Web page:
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Tamar Hallerman

New AJC poll: Senate race between Johnny Isakson and Jim Barksdale within single digits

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U.S. Senator Johnny Isakson talks during an interview with the Atlanta Journal Constitution editorial board. KENT D. JOHNSON/ KDJOHNSON@AJC.COM

U.S. Senator Johnny Isakson. KENT D. JOHNSON/ KDJOHNSON@AJC.COM

U.S. Sen. Johnny Isakson holds a 6-point lead over his Democratic opponent, political rookie Jim Barksdale, with less than 14 weeks to go before election day, according to a new Atlanta Journal-Constitution poll released Friday.

The poll shows the two-term Republican incumbent with 44 percent of the vote in a head-to-head matchup against Barksdale, who garnered 38 percent. Six percent of respondents selected neither candidate, while 12 percent did not answer or said they did not know who they would choose.

When the question was widened to include voters who were undecided but leaning toward one of the candidates, Isakson earned 48 percent support, compared with Barksdale’s 42 percent, with 1 percent saying they would select neither.

Libertarian Allen Buckley is also in the race.

senate-poll

While the poll shows Isakson with a lead at a time when some worry that Donald Trump’s polarizing candidacy could drag down the Republican ticket, the numbers are likely too close for comfort for the longtime Republican lawmaker. Isakson still hangs below the 50 percent support mark, an unofficial benchmark for many reelection campaigns.

Isakson did better among men — winning the category by 18 percentage points — whites and voters above 40. He also won over the state’s independents, who broke for the incumbent 45 percent to Barksdale’s 35 percent.

Isakson said in a statement he isn’t taking anything for granted:

“I’m proud of my record of service to Georgia, and being ahead in any poll is humbling. Our campaign is taking nothing for granted and will be working for every vote until the polls close on Election Day.”

Barksdale, an Atlanta investment manager who was virtually unknown before he became the Georgia Democratic Party’s pick to challenge Isakson, was the overwhelming winner among black voters, netting 72 percent of respondents in that category. His bastion of support centered on the Atlanta metro area. He also won young voters under 39 by 6 percentage points.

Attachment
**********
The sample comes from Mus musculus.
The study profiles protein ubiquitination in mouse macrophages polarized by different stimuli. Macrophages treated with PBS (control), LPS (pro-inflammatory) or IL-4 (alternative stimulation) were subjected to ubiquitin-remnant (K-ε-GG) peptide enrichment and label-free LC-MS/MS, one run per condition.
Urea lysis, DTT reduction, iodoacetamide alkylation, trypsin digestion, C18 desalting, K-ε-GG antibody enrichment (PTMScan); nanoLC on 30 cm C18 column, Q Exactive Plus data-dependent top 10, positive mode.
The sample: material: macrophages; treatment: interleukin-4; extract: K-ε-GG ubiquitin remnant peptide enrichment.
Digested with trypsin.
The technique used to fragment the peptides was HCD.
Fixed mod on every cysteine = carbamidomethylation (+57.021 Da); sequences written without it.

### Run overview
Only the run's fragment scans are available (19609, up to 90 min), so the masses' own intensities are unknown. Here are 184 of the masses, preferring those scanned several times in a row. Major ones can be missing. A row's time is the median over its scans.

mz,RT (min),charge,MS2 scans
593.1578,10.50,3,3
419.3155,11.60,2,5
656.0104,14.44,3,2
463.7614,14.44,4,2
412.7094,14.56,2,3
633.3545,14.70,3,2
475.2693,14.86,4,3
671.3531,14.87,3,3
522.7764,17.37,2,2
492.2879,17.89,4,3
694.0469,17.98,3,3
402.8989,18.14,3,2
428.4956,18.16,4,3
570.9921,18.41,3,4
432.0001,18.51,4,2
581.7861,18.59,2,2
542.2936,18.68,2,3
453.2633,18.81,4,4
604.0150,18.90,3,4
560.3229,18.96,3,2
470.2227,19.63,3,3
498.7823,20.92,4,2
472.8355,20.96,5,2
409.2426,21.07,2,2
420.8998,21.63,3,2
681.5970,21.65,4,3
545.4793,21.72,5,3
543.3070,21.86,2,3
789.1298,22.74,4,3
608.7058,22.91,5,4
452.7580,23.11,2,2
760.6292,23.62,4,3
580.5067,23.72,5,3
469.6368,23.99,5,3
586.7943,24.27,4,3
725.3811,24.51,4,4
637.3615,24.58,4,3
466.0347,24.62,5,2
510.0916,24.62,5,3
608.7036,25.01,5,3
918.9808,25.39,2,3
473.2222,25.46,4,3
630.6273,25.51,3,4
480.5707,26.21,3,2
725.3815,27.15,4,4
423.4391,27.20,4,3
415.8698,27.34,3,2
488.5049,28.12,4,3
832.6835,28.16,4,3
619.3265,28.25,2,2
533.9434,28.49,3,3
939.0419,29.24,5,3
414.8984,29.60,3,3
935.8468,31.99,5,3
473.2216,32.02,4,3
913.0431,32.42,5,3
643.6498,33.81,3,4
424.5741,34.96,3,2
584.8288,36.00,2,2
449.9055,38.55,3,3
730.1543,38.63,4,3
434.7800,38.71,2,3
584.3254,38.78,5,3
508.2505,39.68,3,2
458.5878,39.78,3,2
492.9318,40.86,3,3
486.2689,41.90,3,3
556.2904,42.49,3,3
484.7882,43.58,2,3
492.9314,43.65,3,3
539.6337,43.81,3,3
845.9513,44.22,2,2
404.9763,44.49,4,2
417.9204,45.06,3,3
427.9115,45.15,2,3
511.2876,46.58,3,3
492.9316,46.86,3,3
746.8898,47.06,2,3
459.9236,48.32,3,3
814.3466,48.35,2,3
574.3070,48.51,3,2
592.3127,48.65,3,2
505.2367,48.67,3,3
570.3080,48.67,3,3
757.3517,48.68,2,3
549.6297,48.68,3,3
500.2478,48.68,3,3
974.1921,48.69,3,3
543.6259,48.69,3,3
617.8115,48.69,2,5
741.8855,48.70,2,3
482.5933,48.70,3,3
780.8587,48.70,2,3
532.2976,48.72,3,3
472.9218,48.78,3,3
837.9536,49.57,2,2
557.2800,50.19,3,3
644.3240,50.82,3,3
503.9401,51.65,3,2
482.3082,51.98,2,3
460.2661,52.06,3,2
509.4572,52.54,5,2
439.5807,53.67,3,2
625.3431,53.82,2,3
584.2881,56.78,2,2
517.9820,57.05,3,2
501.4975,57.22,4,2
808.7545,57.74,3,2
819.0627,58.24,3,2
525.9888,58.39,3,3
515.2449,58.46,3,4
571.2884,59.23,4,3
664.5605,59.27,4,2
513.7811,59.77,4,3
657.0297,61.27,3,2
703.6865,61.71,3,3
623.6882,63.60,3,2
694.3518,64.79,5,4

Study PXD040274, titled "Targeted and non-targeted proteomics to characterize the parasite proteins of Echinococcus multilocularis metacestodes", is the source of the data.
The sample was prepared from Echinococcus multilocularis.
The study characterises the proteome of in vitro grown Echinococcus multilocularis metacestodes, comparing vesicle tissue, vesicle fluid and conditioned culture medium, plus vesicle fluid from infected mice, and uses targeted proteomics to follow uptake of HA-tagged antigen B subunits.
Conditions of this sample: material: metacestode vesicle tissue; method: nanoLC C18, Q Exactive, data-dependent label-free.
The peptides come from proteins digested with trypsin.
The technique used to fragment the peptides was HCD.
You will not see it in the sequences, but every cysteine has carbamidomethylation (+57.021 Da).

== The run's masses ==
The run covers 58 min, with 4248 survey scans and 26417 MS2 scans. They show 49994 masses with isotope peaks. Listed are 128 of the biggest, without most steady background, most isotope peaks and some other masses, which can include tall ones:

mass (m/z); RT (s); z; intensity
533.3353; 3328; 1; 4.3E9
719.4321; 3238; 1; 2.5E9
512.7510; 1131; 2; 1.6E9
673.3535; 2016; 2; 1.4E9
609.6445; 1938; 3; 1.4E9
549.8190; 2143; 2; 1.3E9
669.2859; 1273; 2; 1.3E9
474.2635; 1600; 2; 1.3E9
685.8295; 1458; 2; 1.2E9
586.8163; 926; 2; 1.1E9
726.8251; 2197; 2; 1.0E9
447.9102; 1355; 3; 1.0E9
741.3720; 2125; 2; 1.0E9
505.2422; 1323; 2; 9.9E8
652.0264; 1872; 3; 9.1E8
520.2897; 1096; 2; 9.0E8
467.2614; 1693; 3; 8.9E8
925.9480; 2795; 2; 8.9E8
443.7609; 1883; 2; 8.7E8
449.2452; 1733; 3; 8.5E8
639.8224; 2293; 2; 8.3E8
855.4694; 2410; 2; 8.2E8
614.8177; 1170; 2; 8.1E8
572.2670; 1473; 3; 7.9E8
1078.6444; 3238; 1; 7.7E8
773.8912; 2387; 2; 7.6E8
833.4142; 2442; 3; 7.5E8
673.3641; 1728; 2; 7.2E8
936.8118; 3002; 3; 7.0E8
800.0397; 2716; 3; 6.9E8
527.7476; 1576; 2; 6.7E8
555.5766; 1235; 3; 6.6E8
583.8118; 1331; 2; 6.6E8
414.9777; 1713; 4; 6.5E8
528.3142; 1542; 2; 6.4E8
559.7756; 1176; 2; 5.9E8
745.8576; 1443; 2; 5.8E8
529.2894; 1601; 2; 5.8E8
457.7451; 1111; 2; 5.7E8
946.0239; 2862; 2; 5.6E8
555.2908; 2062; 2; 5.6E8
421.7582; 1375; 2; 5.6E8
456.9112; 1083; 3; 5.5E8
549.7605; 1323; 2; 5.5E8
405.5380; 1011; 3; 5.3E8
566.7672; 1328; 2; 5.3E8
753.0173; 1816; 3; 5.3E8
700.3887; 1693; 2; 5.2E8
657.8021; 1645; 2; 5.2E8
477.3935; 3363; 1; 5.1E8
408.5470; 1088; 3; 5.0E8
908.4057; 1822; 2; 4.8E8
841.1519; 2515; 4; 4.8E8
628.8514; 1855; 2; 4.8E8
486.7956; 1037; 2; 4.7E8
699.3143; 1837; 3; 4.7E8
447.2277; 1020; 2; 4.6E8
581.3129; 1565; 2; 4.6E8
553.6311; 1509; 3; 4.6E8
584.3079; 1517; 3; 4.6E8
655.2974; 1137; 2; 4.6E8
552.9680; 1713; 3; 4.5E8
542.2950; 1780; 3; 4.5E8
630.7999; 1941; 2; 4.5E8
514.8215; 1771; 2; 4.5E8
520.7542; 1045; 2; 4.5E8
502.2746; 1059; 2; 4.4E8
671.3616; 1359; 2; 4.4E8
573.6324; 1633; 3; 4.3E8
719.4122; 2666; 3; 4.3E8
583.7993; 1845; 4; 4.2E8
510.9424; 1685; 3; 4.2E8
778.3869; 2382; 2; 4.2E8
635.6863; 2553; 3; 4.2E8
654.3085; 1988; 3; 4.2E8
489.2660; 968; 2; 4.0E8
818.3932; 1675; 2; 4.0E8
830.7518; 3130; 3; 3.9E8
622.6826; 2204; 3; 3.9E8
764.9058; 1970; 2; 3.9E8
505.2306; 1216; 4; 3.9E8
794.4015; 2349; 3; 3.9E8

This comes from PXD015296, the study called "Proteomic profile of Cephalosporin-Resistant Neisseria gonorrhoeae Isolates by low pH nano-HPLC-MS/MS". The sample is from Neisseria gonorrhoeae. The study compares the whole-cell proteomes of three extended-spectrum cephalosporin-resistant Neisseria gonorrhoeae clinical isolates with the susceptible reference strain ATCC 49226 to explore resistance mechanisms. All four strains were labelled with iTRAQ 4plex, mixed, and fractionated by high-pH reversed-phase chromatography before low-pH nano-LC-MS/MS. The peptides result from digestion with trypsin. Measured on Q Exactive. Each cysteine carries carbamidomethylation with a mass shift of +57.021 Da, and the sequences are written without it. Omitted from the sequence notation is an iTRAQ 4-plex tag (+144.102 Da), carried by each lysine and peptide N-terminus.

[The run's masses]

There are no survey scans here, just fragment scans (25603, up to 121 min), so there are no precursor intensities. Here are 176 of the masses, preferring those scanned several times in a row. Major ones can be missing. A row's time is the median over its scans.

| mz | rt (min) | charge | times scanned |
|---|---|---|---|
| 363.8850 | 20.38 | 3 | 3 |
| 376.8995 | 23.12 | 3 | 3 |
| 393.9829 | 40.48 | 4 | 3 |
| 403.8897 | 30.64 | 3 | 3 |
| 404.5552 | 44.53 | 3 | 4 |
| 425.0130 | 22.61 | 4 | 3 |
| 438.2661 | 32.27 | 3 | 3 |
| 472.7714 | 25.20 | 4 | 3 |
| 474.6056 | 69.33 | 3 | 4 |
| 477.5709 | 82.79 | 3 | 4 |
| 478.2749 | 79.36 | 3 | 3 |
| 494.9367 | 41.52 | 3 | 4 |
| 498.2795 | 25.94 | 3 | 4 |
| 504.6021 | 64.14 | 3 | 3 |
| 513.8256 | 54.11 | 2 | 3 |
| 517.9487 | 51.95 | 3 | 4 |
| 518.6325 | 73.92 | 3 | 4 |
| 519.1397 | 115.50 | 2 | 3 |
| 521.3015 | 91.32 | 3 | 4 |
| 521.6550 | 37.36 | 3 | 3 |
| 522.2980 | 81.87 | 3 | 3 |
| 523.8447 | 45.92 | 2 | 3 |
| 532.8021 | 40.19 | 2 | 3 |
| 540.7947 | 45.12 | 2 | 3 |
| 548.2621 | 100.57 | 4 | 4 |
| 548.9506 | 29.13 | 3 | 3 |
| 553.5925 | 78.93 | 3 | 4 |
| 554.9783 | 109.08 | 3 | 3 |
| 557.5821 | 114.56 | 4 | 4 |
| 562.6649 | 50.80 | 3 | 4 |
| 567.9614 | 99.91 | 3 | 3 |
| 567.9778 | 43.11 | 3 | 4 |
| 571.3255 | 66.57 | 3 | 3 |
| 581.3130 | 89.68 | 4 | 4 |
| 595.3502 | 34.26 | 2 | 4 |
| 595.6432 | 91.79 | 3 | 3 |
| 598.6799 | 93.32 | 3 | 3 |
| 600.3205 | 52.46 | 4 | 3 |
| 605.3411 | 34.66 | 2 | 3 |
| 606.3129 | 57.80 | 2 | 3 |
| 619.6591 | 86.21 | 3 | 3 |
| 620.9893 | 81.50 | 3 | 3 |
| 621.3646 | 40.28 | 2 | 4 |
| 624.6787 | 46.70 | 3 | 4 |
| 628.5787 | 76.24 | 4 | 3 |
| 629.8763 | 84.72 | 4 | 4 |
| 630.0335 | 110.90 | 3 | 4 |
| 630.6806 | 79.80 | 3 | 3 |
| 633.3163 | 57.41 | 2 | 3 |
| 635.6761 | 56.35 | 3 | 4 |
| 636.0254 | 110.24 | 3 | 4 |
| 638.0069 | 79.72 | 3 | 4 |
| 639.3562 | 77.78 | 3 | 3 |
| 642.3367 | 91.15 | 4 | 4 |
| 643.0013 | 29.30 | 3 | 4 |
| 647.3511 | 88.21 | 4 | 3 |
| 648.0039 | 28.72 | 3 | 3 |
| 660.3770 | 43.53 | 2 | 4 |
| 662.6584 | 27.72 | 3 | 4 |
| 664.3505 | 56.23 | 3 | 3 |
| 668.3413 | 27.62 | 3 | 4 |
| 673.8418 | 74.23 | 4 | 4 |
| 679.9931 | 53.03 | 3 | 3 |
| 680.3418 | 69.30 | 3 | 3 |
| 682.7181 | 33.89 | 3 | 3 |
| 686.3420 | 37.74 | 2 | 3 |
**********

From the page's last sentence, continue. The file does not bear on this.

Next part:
Here’s what Dave Hoffman, Barksdale’s campaign manager, had to say:

“Multiple polls this week show that Georgia’s U.S. Senate race is at single digits and it’s because of the appeal of Jim Barksdale’s outsider candidacy. Voters want somebody to stand up to Washington; somebody with the know-how to address the many failures of Congress.”

The poll was conducted by ABT SRBI between Aug. 1-4 and included 847 registered voters. The margin of error was about 4 percentage points. View the crosstabs here. 

The survey is the AJC’s first since Donald Trump officially became the Republican presidential nominee. This newspaper’s most recent Senate poll, conducted just before Georgia’s May 24 primaries, reported that 42 percent of Georgians thought Isakson deserved to be reelected.

Democrats are increasingly optimistic about their odds in Georgia this year given changing demographics and Trump at the top of the GOP ticket. But the state has not elected a Democrat to the U.S. Senate in more than a decade. Michelle Nunn, the party’s candidate for Senate in 2014, lost by nearly 8 percentage points.

A wealthy self-funder, Barksdale is seen as the Democratic answer to Republican David Perdue, the former Fortune 500 CEO who defeated Nunn two years ago. Barksdale so far has pumped more than $3 million of his own money into the race, but he trails behind Isakson significantly in terms of fundraising.

Meanwhile, Buckley said he’s confident that with more media exposure and the chance to debate Isakson and Barksdale he has the chance to drive up his numbers.

“We’re not at the point where we can afford just putting in nice guys,” said Buckley, who ran in 2004 and 2008. “We’re going to start seeing more people turn to third-party candidates from now on.”

PDF: View the poll crosstabs

More: Is this the election that turns Georgia into a battleground state?